Accepting a Pardon is an Admission of Guilt
Donald Trump would be acting similarly to past Presidents if he issued several pardons just before the end of his term. It’s a power granted to the President under the Constitution, and he wouldn’t be the first to make some questionable choices. A breaking news story has revealed a federal judge approved a Justice Department investigation into a bribery scheme under which pardons might be granted for large political donations. Keep in mind that only one person has the ability to grant pardons for federal offenses; the President of the United States.
While the pardon for pay scheme potentially is a huge story. Little information is available, and that will play out over time. I want to address the number of pardons to come for Trump associates and family members who have not (yet) been charged with federal crimes. Sean Hannity of Fox News has already suggested to the President he pardons his family in advance of what a Biden Justice Department might do. There are suggestions from Trump himself and others that he could pardon himself. Trump recently retweeted a post implying the same:
“President Trump should pardon Flynn, the Thanksgiving turkey, and everyone from himself, to his admin, to Joe Exotic if he has to. The Left has a bloodlust that will only be quenched if they come for those who fought with @realDonaldTrump to deliver for the American people.” — Matt Gaetz.
Trump will likely issue pardons to some of his loyal supporters and family members who have not been charged but have been implicated in potential federal crimes. What is not likely, is that any of those recipients will admit they’ve done anything wrong. The Supreme Court disagrees.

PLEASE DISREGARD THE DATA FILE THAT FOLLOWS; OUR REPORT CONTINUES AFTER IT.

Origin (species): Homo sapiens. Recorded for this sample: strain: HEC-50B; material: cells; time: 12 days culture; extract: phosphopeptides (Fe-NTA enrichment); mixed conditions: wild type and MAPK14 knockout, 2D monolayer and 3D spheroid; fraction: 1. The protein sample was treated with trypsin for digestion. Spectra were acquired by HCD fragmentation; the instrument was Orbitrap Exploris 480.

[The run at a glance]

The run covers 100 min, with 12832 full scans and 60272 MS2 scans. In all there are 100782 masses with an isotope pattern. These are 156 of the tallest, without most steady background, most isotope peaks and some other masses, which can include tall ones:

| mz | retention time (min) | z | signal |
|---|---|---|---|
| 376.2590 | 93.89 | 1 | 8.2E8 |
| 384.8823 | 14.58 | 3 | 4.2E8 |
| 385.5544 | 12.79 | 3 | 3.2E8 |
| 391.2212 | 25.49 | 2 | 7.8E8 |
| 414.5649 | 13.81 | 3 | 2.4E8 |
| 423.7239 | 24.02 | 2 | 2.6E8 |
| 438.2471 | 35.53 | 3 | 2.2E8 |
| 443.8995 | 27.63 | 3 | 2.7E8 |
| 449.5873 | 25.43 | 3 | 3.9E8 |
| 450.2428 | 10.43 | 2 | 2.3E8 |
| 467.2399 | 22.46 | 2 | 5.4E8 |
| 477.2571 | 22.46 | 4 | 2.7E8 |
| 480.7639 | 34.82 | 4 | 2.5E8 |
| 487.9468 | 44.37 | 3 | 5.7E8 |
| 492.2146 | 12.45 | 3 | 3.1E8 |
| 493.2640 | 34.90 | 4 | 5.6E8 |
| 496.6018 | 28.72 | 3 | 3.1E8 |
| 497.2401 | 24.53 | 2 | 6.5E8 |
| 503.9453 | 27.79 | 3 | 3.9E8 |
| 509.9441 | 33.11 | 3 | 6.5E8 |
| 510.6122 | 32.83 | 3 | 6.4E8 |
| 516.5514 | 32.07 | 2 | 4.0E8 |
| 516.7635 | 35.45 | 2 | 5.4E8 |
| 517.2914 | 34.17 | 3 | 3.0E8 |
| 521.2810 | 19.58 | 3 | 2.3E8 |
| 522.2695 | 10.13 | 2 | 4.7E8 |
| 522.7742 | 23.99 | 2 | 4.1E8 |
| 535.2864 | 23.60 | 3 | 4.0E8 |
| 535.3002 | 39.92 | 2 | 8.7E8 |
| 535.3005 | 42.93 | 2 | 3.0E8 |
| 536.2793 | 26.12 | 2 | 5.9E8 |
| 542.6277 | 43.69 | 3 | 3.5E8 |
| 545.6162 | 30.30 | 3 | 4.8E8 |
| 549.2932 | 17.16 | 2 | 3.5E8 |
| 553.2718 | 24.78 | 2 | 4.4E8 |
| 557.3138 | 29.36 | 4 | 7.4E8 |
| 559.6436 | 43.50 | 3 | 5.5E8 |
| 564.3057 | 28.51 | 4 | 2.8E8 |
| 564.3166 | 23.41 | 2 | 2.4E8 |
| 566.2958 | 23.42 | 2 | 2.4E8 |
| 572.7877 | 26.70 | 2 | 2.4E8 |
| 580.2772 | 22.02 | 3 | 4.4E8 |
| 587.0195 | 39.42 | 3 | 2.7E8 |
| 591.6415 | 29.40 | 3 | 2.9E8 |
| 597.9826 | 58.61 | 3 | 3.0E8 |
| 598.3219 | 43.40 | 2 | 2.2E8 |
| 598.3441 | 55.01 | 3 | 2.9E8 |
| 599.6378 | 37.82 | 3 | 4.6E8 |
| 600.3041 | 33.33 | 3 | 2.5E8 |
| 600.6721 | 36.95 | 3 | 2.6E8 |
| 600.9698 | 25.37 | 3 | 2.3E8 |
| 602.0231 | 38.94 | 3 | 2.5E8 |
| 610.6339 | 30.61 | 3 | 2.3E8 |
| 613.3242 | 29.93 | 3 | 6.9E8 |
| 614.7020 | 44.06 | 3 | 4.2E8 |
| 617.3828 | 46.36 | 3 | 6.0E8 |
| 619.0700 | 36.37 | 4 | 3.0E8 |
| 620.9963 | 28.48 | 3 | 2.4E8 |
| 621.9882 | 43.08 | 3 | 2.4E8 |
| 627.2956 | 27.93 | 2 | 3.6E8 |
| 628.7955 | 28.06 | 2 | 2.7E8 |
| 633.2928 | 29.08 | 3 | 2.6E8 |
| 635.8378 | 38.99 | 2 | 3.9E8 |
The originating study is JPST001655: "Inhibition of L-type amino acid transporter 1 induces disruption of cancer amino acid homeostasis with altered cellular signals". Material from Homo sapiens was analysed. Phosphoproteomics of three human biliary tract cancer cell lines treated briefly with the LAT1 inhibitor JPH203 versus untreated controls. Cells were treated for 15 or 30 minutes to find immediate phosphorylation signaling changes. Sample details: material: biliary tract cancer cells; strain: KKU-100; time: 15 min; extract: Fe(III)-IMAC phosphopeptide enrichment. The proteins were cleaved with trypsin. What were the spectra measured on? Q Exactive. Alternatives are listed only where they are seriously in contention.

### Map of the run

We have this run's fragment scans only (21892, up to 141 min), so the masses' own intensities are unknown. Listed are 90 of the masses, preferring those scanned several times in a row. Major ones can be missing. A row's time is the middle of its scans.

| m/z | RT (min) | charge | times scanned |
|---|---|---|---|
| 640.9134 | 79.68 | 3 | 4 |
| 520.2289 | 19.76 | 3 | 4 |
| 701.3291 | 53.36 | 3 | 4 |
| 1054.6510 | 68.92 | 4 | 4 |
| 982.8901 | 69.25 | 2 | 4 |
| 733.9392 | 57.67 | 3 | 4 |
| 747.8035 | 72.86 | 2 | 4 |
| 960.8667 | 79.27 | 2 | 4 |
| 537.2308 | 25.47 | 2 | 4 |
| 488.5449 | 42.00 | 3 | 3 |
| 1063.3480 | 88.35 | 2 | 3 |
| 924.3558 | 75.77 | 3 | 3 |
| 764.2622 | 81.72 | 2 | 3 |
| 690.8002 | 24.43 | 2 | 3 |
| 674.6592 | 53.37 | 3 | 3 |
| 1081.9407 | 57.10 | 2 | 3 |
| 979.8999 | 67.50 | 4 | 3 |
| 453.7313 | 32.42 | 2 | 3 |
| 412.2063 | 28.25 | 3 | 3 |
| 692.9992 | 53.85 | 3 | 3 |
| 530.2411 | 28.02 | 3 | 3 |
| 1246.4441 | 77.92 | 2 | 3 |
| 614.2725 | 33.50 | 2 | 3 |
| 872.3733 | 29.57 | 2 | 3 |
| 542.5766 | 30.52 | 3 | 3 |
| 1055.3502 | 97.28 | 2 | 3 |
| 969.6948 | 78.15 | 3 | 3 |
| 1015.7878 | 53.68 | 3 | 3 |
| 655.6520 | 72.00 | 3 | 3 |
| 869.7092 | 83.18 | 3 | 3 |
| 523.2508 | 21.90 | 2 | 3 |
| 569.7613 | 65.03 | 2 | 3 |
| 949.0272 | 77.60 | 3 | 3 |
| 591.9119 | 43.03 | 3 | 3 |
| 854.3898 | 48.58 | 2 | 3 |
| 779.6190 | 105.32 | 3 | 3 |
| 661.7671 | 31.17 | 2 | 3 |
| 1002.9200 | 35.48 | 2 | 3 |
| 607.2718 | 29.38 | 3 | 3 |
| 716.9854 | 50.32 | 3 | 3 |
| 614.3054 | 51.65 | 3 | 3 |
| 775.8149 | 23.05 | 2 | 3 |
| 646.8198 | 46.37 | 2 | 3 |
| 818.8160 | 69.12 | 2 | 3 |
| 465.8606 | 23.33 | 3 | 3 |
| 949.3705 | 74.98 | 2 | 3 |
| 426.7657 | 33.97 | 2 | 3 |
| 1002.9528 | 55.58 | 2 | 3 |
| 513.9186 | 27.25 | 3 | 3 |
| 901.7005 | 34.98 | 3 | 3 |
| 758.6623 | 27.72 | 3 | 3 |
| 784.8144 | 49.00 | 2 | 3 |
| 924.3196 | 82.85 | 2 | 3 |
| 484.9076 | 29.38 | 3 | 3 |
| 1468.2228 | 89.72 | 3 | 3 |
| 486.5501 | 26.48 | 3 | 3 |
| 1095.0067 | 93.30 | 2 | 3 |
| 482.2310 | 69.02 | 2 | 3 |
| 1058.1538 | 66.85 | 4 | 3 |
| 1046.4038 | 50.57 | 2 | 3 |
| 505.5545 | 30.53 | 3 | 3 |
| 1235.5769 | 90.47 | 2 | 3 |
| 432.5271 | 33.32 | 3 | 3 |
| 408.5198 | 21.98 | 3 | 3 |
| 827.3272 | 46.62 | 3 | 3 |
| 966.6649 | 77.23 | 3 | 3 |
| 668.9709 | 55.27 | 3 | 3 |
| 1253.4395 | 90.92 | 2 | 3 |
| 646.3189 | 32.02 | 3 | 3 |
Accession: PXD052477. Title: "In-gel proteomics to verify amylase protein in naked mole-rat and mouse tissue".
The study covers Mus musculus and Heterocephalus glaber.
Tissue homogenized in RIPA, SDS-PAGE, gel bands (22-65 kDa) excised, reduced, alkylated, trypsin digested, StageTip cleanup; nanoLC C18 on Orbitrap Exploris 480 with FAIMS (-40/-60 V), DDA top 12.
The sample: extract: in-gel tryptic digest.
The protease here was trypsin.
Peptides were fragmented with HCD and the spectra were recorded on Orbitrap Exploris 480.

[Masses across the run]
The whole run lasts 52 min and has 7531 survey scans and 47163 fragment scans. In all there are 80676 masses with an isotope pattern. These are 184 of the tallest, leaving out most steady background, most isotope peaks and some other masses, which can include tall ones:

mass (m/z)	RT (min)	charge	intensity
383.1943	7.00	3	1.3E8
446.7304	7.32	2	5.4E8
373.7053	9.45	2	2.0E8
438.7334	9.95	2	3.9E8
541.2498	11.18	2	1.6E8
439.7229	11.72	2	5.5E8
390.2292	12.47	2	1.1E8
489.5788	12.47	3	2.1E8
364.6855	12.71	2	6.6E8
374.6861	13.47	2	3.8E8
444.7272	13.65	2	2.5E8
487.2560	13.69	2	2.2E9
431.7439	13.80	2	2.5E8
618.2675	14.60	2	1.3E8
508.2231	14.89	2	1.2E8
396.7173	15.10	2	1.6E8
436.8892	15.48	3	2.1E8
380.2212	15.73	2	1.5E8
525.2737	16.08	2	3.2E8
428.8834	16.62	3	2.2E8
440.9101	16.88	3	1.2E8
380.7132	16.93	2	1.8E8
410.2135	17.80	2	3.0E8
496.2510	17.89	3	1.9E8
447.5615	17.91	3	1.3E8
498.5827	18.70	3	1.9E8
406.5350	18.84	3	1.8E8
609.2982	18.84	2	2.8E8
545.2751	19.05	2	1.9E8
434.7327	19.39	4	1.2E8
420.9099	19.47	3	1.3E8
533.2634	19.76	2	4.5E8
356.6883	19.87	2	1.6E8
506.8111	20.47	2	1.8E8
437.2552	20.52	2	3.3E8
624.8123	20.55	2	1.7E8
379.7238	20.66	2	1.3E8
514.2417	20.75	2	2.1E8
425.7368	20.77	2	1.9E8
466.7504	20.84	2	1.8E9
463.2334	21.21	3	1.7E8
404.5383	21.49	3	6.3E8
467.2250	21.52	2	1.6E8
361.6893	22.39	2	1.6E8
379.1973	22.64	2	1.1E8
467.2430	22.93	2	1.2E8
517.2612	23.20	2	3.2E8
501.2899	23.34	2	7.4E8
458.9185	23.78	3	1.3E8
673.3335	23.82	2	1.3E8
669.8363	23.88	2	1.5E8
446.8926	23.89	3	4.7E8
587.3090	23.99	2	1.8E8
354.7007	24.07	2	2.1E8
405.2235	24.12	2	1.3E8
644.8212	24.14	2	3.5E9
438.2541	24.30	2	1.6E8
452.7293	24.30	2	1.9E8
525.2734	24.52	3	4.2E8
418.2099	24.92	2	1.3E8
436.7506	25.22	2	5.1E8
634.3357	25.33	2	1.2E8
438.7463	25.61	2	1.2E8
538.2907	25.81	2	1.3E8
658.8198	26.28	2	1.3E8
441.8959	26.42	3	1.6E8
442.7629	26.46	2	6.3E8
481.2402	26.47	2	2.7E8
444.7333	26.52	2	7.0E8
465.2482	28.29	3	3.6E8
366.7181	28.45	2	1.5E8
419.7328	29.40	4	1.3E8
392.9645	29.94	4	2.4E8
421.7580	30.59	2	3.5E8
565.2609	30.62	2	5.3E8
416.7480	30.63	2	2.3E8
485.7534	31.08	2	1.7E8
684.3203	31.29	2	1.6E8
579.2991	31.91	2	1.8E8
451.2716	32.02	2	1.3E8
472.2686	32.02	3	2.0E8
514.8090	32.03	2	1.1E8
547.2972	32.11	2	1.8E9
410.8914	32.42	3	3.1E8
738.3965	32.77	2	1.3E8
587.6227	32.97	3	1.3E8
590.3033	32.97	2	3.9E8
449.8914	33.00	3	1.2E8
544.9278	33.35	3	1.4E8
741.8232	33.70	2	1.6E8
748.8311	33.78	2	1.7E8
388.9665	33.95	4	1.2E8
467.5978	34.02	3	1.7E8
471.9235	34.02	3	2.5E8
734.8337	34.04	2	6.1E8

In the landmark case, Burdick v. United States, Burdick, a reporter for the New York Tribune, refused to name his sources of information for a story. President Wilson offered him a pardon to absolve him of any guilt associated with his testimony, but Burdick refused to accept the pardon. The prosecution tried to force the pardon on Burdick, but the court ruled he could not be forced to accept it, and without acceptance, the pardon was not in effect. Justice Joseph Story wrote in the opinion:
“This brings us to the differences between legislative immunity and a pardon. They are substantial. The latter carries an imputation of guilt; acceptance a confession of it.”
If Don Jr., Ivanka, Jared, Eric, and The Donald wish to accept pardons (it’s yet to be determined whether the President can really pardon himself though I understand why he would try). They are welcome to do so, but I don’t want to hear anything about them not being guilty of any crimes. I’m told most lawyers might want any pardon to specify what crimes they are being pardoned to ensure there is no later challenge to that aspect of the pardon. A blanket pardon for unspecified crimes might tempt a Biden Justice Department to challenge the pardon in court, particularly if Trump pardons himself.
My personal desire is that the pardon's power is revised to limit excesses, but the likelihood of a Constitutional amendment seems pretty bleak. How about requiring the pardoned party to slink away and never be heard from again. If that applied to Donald and his kids, it would almost be worth it as long as New York State continues to investigate their cases, which a federal pardon won’t impact. It would be nice if felons in the White House actually went to jail, like the mother who tried to send her child to a better school. I hope that isn’t just wishful thinking.